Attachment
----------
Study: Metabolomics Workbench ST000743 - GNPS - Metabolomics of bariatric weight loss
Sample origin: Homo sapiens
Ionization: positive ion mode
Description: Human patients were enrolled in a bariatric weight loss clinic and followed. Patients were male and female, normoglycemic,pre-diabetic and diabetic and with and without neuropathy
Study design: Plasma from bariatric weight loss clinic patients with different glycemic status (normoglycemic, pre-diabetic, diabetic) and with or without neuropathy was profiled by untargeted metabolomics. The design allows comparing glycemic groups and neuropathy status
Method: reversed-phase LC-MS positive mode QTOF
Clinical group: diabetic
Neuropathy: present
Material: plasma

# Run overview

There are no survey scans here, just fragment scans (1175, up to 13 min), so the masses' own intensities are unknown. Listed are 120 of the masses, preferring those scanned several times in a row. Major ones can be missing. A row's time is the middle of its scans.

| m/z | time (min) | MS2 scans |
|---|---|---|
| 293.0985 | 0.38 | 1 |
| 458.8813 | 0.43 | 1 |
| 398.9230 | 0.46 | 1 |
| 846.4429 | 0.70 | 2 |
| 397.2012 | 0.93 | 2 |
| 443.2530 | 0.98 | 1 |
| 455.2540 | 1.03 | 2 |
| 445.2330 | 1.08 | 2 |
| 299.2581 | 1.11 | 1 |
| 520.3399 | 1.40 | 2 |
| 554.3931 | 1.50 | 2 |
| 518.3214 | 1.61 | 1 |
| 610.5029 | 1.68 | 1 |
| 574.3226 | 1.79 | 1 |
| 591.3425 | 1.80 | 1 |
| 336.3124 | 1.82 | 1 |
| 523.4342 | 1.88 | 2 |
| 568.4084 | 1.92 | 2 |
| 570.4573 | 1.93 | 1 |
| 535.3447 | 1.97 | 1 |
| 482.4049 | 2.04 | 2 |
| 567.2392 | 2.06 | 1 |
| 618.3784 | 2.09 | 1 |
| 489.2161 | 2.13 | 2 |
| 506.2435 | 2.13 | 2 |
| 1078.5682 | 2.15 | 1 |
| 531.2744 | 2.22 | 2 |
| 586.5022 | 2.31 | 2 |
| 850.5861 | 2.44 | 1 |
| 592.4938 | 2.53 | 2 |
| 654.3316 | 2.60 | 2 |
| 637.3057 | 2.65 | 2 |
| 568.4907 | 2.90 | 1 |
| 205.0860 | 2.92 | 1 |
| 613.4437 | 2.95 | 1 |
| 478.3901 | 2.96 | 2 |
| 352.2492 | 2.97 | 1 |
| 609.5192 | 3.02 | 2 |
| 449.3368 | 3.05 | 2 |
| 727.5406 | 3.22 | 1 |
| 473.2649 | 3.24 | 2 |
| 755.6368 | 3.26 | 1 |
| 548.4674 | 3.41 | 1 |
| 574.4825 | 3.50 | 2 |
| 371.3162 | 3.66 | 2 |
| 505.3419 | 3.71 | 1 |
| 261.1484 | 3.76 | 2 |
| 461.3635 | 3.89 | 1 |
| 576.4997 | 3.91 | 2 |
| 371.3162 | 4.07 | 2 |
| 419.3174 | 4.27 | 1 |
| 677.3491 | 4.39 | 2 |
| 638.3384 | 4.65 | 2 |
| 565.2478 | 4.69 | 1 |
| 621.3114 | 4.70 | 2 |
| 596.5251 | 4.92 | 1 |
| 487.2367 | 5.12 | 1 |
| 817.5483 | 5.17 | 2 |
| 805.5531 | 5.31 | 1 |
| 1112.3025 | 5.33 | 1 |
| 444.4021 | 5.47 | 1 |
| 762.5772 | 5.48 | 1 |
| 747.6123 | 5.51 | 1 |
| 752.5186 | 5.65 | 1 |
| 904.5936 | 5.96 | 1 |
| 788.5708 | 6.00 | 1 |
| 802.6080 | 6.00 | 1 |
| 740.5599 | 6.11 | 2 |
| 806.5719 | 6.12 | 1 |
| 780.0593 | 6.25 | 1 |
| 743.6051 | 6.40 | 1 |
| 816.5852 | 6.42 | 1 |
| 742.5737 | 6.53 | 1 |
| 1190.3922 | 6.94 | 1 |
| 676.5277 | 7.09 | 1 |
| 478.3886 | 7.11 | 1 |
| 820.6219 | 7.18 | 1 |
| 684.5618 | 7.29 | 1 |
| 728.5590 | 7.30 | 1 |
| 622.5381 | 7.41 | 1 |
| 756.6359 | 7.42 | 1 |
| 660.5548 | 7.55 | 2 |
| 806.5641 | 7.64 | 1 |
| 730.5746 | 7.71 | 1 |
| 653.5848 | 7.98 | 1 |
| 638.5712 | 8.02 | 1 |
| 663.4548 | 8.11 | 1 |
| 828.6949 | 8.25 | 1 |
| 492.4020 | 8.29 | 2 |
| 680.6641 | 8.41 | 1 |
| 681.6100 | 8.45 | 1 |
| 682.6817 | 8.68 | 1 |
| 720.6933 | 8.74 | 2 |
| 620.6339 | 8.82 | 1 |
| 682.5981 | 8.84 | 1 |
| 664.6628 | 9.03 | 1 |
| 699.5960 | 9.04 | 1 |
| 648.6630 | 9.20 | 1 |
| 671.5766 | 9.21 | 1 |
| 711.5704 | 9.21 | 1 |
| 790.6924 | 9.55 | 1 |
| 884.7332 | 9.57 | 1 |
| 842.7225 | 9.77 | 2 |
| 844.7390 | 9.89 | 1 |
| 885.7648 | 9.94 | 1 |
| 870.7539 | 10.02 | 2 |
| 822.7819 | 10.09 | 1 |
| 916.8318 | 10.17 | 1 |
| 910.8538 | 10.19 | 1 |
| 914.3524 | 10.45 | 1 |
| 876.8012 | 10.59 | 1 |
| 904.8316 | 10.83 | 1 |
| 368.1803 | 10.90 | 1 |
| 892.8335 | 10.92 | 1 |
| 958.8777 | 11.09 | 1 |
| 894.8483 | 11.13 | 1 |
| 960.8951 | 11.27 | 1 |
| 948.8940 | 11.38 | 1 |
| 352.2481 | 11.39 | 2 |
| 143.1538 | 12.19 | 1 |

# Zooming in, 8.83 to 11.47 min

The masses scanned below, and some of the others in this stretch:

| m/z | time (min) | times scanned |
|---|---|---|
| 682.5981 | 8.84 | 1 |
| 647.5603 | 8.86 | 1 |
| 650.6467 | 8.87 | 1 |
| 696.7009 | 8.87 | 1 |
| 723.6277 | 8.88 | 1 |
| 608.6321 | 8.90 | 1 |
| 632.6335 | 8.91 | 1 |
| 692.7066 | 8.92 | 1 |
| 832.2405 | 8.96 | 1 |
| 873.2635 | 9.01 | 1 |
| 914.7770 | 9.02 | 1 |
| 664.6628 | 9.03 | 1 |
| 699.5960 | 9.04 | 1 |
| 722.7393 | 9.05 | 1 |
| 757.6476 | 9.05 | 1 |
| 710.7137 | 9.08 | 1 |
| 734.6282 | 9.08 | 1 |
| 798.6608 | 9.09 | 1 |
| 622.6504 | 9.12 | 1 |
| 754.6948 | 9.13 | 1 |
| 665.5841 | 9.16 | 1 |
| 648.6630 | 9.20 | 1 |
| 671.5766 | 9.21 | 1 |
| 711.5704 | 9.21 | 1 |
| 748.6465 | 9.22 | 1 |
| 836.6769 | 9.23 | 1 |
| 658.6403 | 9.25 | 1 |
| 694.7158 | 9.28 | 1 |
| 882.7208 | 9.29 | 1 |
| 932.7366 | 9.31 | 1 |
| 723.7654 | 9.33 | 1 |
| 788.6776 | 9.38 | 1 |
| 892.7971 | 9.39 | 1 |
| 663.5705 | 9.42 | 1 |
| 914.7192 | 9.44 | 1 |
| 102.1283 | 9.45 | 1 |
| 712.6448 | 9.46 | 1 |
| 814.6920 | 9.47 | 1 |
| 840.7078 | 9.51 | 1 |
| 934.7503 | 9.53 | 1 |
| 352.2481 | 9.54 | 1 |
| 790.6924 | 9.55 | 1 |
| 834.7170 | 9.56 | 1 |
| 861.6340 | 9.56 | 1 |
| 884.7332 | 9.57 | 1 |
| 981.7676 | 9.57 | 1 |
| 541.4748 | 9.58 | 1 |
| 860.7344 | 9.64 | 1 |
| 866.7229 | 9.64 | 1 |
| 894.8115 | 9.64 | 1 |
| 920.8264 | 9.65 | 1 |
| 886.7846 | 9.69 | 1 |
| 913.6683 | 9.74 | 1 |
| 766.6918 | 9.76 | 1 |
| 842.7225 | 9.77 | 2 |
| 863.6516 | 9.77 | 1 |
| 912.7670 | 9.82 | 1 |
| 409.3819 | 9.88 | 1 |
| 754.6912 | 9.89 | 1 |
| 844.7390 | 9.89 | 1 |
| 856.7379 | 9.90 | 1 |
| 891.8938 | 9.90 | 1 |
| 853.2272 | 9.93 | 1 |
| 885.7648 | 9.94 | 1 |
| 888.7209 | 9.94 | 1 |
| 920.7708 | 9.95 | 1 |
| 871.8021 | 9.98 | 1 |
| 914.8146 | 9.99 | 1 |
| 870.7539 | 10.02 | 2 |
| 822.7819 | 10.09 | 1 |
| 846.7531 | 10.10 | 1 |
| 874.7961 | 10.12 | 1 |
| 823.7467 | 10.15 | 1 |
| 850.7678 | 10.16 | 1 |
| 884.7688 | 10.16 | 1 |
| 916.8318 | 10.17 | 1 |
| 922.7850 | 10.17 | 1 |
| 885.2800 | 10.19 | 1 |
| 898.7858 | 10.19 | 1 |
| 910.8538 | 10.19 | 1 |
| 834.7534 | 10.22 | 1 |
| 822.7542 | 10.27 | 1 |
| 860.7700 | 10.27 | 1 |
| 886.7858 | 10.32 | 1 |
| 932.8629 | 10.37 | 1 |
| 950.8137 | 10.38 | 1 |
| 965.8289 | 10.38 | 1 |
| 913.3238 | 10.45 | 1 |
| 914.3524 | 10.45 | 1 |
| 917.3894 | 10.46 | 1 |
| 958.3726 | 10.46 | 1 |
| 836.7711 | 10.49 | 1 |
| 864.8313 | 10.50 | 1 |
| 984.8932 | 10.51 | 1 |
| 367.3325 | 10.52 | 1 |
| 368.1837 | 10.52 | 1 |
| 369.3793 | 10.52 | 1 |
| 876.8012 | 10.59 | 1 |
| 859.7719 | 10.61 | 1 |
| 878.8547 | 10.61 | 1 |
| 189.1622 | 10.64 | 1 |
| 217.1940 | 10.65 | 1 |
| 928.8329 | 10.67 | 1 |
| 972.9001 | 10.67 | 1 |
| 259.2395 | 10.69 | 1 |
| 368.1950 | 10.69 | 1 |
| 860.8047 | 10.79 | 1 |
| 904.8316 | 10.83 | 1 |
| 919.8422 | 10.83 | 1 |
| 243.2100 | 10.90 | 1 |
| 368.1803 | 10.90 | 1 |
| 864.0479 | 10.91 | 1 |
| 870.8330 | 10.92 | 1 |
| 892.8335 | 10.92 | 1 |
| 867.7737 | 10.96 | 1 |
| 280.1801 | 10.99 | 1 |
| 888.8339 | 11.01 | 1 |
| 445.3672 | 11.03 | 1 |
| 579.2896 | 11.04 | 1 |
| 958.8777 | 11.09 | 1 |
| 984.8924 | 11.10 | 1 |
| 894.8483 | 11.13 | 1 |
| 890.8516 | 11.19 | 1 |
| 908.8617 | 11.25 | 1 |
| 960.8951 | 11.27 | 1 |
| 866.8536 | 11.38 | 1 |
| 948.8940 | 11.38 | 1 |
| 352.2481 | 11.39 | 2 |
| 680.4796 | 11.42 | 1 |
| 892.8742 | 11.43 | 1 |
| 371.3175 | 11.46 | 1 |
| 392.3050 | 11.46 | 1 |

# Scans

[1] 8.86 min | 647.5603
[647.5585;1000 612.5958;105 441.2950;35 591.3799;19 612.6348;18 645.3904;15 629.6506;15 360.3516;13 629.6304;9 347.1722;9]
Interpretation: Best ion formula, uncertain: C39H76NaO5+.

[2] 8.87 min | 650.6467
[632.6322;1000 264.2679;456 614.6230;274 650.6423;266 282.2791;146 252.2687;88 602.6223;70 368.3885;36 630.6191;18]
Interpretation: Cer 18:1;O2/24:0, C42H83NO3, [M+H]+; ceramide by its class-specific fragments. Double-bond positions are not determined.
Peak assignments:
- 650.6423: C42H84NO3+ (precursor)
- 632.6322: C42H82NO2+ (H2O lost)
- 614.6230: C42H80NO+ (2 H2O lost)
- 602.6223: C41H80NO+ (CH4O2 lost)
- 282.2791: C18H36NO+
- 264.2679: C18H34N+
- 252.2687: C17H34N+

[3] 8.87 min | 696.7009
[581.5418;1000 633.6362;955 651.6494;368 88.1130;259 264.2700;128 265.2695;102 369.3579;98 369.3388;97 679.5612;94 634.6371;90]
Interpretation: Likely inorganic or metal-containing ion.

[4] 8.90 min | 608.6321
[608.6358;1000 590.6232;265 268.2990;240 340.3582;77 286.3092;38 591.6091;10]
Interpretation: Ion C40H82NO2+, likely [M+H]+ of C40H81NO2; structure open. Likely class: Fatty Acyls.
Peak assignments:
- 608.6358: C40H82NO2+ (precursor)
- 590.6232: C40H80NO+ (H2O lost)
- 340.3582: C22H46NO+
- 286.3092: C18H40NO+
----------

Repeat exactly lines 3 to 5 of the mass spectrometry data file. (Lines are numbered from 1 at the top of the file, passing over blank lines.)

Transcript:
Ionization: positive ion mode
Description: Human patients were enrolled in a bariatric weight loss clinic and followed. Patients were male and female, normoglycemic,pre-diabetic and diabetic and with and without neuropathy
Study design: Plasma from bariatric weight loss clinic patients with different glycemic status (normoglycemic, pre-diabetic, diabetic) and with or without neuropathy was profiled by untargeted metabolomics. The design allows comparing glycemic groups and neuropathy status